Ideally, as the economy becomes more sophisticated, textiles and apparel (T&A) should account for a declining share in a country’s total merchandise exports. Countries such as China, Vietnam, and ASEAN demonstrate perfect examples. However, in some SSA countries (e.g., Lesotho), T&A has stably accounted for over 80% of their total merchandise exports over the past 17 years, a sign of slow or no progress in export diversification. In other SSA countries, T&A accounted for less than 10% of their total merchandise exports, suggesting the sector is not a priority to the local economy.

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Challenge 3: Intense competition both in key export markets and domestic market

As of 2017, over 96% of SSA countries’ T&A exports went to three markets: the United States, the EU, and other SSA members. However, because of the intense competition, except for the regional SSA market, SSA countries account for merely 1.4% and 0.2% of total U.S. and EU textile and apparel imports in 2017 respectively.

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Even more concerning, the T&A industry in SSA countries is facing growing competition in the domestic market with cheap imports, mostly from Asia. Notably, SSA countries import MORE apparel than they export, a phenomenon rarely seen among developing countries in a similar stage of economic development.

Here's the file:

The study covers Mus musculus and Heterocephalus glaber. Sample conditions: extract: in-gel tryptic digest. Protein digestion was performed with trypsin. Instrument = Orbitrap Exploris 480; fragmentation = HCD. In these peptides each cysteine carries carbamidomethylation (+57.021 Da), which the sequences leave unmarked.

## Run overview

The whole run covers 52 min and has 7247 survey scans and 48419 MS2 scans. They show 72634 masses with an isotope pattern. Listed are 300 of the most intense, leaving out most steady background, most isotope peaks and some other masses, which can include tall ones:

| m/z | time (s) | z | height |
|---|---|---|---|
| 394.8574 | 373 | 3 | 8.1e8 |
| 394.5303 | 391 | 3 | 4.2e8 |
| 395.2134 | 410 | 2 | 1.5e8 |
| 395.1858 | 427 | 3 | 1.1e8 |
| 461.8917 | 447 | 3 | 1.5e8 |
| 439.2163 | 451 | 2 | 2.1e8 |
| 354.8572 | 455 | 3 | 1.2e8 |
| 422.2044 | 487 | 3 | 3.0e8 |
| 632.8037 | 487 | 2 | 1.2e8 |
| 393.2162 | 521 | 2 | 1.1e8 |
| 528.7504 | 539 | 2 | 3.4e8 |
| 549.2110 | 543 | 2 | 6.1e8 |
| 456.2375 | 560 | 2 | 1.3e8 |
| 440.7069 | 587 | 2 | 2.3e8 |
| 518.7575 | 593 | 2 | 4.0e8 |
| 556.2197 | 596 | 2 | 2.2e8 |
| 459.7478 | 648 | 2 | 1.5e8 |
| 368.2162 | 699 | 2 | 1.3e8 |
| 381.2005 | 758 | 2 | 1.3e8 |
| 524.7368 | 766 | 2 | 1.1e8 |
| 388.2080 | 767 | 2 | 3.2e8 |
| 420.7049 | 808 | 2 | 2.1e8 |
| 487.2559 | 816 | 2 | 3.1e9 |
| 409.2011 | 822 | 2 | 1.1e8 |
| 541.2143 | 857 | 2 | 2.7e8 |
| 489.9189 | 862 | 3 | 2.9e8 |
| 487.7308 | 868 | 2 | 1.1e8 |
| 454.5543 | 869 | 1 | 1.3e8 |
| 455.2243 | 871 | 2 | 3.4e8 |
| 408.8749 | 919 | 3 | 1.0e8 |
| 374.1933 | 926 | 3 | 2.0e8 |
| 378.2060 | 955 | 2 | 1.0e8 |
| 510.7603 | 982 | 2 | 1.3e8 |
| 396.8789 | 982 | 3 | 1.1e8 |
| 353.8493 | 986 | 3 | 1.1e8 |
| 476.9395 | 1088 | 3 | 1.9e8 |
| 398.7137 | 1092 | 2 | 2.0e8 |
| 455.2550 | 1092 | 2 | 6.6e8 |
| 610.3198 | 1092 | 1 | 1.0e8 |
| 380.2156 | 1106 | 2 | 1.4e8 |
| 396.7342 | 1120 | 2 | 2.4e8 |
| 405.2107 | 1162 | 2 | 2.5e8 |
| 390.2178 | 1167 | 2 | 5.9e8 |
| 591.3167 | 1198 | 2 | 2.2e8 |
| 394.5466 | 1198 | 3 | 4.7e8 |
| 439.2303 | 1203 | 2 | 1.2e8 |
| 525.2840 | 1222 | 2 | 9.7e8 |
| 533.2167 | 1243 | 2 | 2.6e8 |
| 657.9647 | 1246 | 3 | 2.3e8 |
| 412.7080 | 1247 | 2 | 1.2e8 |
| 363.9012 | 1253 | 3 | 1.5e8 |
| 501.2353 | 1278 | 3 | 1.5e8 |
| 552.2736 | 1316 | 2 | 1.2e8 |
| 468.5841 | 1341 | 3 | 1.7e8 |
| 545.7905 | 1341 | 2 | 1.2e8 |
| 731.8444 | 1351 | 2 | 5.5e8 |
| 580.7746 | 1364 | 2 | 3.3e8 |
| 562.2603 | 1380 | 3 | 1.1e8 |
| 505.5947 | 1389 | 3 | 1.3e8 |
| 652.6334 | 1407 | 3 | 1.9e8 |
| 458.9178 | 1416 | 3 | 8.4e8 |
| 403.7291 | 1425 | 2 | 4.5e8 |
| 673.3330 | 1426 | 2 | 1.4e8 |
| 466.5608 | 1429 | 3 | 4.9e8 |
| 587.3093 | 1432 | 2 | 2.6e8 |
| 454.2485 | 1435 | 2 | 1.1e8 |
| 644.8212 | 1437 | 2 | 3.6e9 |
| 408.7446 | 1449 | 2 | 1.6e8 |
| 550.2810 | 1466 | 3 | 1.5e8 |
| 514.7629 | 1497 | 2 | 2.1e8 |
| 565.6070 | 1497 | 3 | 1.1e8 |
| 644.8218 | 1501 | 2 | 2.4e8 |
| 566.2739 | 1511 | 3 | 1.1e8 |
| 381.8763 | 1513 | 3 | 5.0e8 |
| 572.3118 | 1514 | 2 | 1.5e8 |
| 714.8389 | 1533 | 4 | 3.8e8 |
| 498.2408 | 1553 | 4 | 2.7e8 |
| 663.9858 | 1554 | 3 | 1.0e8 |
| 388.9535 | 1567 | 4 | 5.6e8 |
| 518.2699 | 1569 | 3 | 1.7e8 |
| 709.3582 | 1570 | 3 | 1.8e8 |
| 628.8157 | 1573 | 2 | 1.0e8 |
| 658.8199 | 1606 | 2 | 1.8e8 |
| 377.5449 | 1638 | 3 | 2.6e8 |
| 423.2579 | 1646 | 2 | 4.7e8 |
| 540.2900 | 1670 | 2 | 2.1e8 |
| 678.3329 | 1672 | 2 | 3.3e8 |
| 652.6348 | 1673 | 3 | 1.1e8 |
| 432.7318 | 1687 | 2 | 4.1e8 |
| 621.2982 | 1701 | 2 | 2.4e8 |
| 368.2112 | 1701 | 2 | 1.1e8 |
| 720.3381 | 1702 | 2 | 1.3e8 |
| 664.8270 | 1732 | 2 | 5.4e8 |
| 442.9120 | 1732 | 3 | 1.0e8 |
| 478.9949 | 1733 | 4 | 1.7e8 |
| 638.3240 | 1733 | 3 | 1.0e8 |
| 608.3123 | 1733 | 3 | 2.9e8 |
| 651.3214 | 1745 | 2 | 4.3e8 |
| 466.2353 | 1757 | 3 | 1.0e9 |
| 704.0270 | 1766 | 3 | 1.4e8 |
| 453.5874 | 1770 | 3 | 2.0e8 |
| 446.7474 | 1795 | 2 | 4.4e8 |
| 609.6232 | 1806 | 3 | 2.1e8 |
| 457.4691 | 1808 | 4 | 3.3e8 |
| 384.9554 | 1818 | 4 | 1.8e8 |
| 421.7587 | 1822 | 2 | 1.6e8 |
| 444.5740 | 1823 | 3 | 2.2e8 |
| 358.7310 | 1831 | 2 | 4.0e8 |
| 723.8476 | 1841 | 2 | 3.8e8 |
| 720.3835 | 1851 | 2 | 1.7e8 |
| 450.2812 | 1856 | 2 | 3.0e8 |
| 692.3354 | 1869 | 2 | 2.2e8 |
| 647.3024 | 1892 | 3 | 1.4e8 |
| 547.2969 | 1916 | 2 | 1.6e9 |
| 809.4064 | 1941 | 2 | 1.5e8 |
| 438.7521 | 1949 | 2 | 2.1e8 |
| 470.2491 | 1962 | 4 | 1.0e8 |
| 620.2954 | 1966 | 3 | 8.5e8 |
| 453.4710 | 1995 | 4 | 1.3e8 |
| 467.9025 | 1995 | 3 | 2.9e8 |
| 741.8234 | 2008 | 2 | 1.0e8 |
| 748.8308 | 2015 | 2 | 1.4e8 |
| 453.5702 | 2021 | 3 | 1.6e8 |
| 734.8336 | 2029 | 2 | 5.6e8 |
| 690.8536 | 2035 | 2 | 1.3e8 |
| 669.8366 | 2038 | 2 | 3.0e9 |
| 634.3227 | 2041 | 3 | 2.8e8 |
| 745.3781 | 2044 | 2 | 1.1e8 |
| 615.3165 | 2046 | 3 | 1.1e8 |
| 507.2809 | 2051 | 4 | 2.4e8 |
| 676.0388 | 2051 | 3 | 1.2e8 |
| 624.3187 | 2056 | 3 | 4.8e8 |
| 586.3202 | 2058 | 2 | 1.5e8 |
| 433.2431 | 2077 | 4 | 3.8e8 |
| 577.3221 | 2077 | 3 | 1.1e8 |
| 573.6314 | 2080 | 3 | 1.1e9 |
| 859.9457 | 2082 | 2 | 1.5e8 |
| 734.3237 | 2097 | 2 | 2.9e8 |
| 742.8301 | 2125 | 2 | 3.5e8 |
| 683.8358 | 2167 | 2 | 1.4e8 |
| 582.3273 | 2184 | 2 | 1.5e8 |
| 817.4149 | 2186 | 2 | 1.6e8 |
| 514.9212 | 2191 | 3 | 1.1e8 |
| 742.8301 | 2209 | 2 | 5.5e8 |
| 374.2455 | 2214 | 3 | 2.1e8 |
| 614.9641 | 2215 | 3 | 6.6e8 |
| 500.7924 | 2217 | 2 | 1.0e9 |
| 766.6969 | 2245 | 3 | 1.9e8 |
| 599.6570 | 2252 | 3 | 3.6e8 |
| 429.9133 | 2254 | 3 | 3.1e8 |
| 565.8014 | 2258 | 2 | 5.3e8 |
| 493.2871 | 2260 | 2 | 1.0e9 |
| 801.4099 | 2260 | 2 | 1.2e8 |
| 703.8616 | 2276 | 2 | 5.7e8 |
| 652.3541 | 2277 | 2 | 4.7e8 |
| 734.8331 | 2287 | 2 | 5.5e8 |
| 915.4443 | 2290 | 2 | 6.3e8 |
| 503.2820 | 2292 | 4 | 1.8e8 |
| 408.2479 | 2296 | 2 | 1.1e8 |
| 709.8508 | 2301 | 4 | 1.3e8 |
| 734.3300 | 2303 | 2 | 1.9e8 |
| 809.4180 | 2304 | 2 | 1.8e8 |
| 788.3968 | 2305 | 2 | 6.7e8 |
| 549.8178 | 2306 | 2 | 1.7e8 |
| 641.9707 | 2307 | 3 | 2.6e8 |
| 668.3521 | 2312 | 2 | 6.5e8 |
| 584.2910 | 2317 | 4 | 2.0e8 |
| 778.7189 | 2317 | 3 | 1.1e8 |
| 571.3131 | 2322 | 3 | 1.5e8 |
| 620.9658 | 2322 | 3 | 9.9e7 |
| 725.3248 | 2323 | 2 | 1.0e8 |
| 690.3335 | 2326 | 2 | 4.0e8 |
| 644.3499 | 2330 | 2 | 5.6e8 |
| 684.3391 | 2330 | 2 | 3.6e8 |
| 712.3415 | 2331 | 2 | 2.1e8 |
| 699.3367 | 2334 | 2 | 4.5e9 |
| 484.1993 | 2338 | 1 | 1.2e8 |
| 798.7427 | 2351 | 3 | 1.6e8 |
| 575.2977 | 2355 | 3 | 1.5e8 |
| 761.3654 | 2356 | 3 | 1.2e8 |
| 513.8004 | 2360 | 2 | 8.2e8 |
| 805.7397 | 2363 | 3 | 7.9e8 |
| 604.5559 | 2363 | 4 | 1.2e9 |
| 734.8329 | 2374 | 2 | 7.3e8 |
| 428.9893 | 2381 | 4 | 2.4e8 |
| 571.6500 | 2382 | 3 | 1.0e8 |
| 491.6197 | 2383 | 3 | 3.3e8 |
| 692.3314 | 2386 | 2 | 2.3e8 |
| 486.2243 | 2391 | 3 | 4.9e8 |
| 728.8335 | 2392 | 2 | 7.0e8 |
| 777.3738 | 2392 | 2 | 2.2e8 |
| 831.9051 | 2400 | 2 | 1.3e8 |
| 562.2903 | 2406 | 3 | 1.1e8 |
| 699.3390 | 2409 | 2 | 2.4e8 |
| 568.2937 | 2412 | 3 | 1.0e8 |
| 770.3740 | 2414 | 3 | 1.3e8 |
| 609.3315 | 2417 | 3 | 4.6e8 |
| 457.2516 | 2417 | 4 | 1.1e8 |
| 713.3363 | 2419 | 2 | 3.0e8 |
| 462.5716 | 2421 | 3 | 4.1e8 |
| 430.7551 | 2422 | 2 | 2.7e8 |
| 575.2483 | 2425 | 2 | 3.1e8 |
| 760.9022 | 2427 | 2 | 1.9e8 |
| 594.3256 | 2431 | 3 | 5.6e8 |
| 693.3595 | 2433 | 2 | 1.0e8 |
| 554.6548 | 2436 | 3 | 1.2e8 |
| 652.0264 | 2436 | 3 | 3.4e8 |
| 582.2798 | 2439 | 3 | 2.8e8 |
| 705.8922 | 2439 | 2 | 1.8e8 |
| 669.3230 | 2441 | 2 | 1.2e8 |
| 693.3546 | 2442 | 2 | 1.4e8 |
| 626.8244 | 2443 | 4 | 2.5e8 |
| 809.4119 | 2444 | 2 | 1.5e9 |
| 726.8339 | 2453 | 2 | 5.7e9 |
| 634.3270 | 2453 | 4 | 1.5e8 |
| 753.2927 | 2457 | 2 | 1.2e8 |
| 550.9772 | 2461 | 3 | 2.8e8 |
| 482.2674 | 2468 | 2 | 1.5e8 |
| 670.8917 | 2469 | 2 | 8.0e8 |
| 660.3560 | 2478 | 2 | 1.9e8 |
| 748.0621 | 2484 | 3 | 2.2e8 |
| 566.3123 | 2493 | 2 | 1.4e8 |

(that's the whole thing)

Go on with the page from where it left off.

Challenge 4: U.S. companies remain low interest in investing in the region directly

According to several recent studies, leading U.S. fashion brands and retailers remain low interest in investing in the SSA region directly, even though companies admit more investments in areas such as infrastructure are critical to the success of SSA countries serving as competitive apparel sourcing bases. Some argue that the “temporary” nature of AGOA make companies hesitant to build factories in SSA. However, should AGOA become a permanent free trade agreement, which follows the principle of reciprocity, SSA countries would have to lower their trade barriers to U.S. products, including eliminating the tariffs and non-tariff barriers, in exchange for the reciprocal market access benefits from the United States. It doesn’t seem most AGOA members are ready for that stage yet.